- Paperback: 96 pages
- Publisher: Search Press (May 1, 2013)
- ISBN-13: 978-1844487691
Considering my emerging love of things wool applique, this book was especially appreciated. I noticed it on Amazon and just could not resist it. There is an excellent section on the basics; selecting wool, needles, threads and some basic instructions on how to dye your wool, as well as an introduction to some most use embroidery stitches for wool applique. The patterns include hearts, birds, stars, pincushions, pillows, a 4-seasons wall hanging and much more. I can't find too much (like a website) for Madeline Millington, but what I can find indicates that she is a very well known and whose use of bright bold colors is one of her hallmarks. It looks like she is building a website, but it does not seem to be working yet. One way or another I love this book, I love her style and I am happy to have added this fun book to my collection
- Paperback: 176 pages
- Publisher: Lark Crafts (March 18, 2014)
- ISBN-13: 978-1454708476
This new book from Lark (thank you Lark for ending it to me for review!) is a gem. I think that packaging your work is a small, but important part of selling what you make. I tend to truly appreciate small details and attention to detail when I order things. It's about time for his sort of book, and this one really does a great job of providing some great ideas for packaging all sorts of things. There is so much information in this little book that I can't cover it all!
The sections include:
1. Materials and how to use them (paper, plastic, fabric, alternate materials, re-purposed and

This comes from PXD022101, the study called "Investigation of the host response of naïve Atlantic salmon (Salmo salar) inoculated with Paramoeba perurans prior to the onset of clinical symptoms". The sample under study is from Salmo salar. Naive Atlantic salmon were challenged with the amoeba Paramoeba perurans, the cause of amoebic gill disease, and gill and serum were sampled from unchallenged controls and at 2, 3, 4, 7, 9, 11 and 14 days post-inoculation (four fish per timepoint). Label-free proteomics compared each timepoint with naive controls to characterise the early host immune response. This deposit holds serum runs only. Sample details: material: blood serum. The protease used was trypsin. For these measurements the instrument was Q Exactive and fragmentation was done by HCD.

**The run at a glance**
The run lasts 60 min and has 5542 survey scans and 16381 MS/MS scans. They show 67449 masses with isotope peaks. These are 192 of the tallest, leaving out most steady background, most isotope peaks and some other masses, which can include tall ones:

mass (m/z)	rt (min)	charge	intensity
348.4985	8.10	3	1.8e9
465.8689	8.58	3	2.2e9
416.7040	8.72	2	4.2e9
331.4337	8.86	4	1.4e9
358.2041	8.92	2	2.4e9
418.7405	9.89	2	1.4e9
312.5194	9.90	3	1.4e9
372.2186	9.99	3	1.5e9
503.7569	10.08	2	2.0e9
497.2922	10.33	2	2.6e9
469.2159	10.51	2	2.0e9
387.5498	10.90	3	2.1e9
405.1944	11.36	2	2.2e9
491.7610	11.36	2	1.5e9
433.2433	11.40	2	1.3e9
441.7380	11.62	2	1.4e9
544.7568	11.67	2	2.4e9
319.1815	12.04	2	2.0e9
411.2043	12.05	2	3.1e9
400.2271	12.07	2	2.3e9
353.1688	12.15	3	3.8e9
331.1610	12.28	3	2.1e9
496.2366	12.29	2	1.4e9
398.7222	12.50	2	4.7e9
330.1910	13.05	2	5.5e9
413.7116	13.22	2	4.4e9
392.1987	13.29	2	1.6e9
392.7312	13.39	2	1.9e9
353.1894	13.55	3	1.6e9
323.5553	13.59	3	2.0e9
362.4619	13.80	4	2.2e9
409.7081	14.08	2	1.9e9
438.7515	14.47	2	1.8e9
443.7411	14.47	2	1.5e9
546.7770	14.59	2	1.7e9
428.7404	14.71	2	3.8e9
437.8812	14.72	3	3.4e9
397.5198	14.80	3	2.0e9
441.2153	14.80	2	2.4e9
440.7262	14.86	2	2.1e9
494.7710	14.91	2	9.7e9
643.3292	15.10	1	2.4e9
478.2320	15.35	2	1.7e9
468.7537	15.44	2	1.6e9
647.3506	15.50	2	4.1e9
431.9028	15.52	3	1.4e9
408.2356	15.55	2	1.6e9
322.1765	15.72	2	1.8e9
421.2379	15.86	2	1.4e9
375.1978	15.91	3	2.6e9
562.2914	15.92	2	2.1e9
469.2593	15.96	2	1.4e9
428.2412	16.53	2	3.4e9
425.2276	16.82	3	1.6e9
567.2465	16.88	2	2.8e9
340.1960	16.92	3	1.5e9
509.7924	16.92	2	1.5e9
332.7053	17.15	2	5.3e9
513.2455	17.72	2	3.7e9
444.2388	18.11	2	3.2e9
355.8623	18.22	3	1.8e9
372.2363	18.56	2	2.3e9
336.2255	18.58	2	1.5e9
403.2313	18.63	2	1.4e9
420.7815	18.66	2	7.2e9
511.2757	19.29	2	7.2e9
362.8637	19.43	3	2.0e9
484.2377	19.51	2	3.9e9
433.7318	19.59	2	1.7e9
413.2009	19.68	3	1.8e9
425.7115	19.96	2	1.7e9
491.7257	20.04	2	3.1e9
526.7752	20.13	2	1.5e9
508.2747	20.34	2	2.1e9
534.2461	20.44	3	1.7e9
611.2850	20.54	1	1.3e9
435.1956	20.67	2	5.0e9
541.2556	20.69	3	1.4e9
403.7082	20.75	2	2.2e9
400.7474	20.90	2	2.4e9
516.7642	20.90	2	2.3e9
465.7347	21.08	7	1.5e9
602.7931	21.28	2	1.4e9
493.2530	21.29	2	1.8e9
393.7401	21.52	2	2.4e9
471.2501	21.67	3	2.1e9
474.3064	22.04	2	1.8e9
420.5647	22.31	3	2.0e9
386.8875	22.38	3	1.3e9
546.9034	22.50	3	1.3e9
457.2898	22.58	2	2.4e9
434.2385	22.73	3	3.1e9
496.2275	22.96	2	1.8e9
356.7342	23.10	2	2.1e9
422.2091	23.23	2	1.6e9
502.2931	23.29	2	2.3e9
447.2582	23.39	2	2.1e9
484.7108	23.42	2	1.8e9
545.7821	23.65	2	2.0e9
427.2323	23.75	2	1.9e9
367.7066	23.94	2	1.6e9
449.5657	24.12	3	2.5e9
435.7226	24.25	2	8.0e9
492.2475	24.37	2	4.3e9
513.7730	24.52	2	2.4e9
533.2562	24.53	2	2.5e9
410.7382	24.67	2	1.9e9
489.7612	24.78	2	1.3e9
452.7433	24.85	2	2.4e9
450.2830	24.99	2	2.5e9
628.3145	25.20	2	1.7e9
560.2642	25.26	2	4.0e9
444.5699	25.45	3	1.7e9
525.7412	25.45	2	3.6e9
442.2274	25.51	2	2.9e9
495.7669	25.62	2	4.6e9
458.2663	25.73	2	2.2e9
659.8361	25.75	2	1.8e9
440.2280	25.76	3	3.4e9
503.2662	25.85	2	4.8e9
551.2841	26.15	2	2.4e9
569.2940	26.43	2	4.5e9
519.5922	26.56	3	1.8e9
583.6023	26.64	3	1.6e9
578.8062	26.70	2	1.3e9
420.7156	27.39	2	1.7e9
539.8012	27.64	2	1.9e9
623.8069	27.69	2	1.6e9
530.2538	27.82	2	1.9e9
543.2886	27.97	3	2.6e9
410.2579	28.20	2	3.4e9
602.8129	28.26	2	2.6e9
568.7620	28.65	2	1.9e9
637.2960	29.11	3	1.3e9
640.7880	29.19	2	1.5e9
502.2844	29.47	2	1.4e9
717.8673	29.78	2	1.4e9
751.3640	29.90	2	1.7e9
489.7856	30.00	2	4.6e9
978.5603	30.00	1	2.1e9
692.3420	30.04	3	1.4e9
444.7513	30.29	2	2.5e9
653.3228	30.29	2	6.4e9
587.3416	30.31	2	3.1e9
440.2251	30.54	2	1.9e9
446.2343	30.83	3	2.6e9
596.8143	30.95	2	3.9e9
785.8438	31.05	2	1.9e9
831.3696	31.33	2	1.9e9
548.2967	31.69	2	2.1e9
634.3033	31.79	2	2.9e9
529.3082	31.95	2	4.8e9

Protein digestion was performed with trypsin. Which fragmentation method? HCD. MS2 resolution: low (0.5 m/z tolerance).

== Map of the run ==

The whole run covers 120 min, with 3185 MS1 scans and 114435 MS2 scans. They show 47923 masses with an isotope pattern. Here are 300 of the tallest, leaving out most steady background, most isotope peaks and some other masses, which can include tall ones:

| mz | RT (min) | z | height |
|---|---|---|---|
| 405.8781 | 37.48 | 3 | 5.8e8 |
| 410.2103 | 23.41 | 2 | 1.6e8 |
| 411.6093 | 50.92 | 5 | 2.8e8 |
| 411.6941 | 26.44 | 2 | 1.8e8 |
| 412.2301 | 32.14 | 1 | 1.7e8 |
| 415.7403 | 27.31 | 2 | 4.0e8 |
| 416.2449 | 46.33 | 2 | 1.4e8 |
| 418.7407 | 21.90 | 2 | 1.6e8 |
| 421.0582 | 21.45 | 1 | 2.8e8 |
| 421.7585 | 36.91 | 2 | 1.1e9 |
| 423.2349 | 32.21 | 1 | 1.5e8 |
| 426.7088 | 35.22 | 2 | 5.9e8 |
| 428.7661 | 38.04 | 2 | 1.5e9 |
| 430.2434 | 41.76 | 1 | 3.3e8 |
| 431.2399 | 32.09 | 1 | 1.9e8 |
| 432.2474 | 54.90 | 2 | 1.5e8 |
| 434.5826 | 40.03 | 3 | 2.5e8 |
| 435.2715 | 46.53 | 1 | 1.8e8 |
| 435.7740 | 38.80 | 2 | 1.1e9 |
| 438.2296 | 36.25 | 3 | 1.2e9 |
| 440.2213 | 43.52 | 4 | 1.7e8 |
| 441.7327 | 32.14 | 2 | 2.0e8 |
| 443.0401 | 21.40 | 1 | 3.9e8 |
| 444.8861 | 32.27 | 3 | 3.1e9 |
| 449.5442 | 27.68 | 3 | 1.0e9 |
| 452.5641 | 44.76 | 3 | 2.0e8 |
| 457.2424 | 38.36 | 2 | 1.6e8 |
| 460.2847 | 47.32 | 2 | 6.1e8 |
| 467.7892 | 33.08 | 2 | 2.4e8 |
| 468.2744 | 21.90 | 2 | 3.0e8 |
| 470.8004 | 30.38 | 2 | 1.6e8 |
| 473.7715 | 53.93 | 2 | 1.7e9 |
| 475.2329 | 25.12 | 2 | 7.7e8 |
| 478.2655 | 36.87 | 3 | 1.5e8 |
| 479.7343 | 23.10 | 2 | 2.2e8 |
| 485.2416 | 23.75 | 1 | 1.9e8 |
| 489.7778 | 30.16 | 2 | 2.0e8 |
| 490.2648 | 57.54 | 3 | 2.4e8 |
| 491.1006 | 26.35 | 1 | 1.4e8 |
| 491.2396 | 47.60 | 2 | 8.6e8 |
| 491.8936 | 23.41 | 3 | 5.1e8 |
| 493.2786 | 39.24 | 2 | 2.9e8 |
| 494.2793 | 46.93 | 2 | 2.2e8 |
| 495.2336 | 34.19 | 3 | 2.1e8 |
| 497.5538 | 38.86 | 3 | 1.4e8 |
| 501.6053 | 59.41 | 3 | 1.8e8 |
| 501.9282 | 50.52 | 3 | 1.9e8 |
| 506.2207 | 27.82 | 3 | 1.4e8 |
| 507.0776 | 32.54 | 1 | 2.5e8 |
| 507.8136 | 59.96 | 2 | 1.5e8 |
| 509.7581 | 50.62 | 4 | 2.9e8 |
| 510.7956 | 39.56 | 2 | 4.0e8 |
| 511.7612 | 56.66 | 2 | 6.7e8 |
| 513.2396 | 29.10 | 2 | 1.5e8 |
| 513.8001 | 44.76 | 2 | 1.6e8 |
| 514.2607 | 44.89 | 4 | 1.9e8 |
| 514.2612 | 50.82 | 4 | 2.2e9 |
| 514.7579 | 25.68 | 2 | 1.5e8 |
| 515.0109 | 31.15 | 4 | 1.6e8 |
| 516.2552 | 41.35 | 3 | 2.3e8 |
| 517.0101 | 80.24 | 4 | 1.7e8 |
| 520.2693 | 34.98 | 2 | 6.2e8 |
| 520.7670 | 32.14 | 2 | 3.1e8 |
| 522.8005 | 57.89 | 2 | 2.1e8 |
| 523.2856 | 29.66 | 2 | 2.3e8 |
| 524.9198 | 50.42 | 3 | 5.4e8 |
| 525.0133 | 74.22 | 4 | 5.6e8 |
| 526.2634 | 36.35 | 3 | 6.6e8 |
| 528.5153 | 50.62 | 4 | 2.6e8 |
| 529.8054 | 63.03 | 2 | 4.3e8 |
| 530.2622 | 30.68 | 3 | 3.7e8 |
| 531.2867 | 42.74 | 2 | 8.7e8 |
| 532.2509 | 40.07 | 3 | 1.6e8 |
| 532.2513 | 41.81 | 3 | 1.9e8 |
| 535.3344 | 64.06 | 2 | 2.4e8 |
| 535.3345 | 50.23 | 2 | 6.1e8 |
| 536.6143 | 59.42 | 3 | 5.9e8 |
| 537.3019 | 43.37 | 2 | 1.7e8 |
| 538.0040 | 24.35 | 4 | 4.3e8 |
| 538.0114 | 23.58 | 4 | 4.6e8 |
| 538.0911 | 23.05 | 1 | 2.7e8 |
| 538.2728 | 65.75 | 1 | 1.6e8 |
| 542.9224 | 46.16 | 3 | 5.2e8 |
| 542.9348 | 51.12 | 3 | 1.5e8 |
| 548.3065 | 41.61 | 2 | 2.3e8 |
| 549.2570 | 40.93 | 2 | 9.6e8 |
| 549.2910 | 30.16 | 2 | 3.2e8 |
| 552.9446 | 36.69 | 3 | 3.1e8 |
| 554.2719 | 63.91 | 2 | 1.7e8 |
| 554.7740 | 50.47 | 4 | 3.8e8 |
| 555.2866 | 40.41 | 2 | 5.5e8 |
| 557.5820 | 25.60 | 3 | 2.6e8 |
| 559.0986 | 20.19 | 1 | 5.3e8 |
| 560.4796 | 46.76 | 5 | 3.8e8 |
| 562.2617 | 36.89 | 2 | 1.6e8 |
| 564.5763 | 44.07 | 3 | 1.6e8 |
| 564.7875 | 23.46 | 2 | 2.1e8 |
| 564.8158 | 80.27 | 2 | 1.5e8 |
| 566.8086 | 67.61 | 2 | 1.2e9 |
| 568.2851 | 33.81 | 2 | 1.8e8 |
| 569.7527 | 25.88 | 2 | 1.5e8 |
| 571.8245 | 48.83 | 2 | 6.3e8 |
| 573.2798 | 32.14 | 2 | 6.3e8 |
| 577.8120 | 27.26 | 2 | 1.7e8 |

2. Designing your packaging: jewelry, ceramics, and glass, foods and plants, bath and beauty, clothes
Shoes and accessories, soft furnishings, paper goods, home and living
3. Resources (materials, glossary, templates, useful information and index.
The information is beautifully presented, very well organized, nicely photographed (as are all of Lark 's books!) and, I have to say, very useful. There's no way that you can't find some inspiration within the pages of this great book!
Next up is an item that I have known about for a long time, but I never thought it was important enough to buy. Recently, two friends in our quilt group have gotten this Martelli ergo rotary cutter, and they both have raved about them. I had carpal tunnel surgery, and after many years now, I still have to wear my wrist brace when my wrist and hand gets too tired. I decided that perhaps, since I am cutting a lot of material again, this rotary cutter might just be a good addition to my sewing room.
Martelli makes their ergo cutters for both right and left hands and in different sizes. I may add a 60mm version at some point, but the 45mm touts being about to cut through 6 layers of material at once, and I think that is probably a true claim, in which case I am not certain that I would need the 60mm, which I used to use for cutting through multiple layers. Rumor has it that Martelli blades are made from titanium and that they last a lot longer. I ordered an extra two blades, but only time will tell about the longevity. They do feel VERY sharp to me at first use, though, so maybe they will last longer!
I am SO happy that I got it! Once you get used to how to hold it - and by getting used to it, I am talking about minutes not days, you will notice a difference. I don't find that I need to use as much pressure on the blade, and my wrist and hand are, most definitely, in a better, more comfortable position. Fatigue will not be as much of an issue when I use this cutter.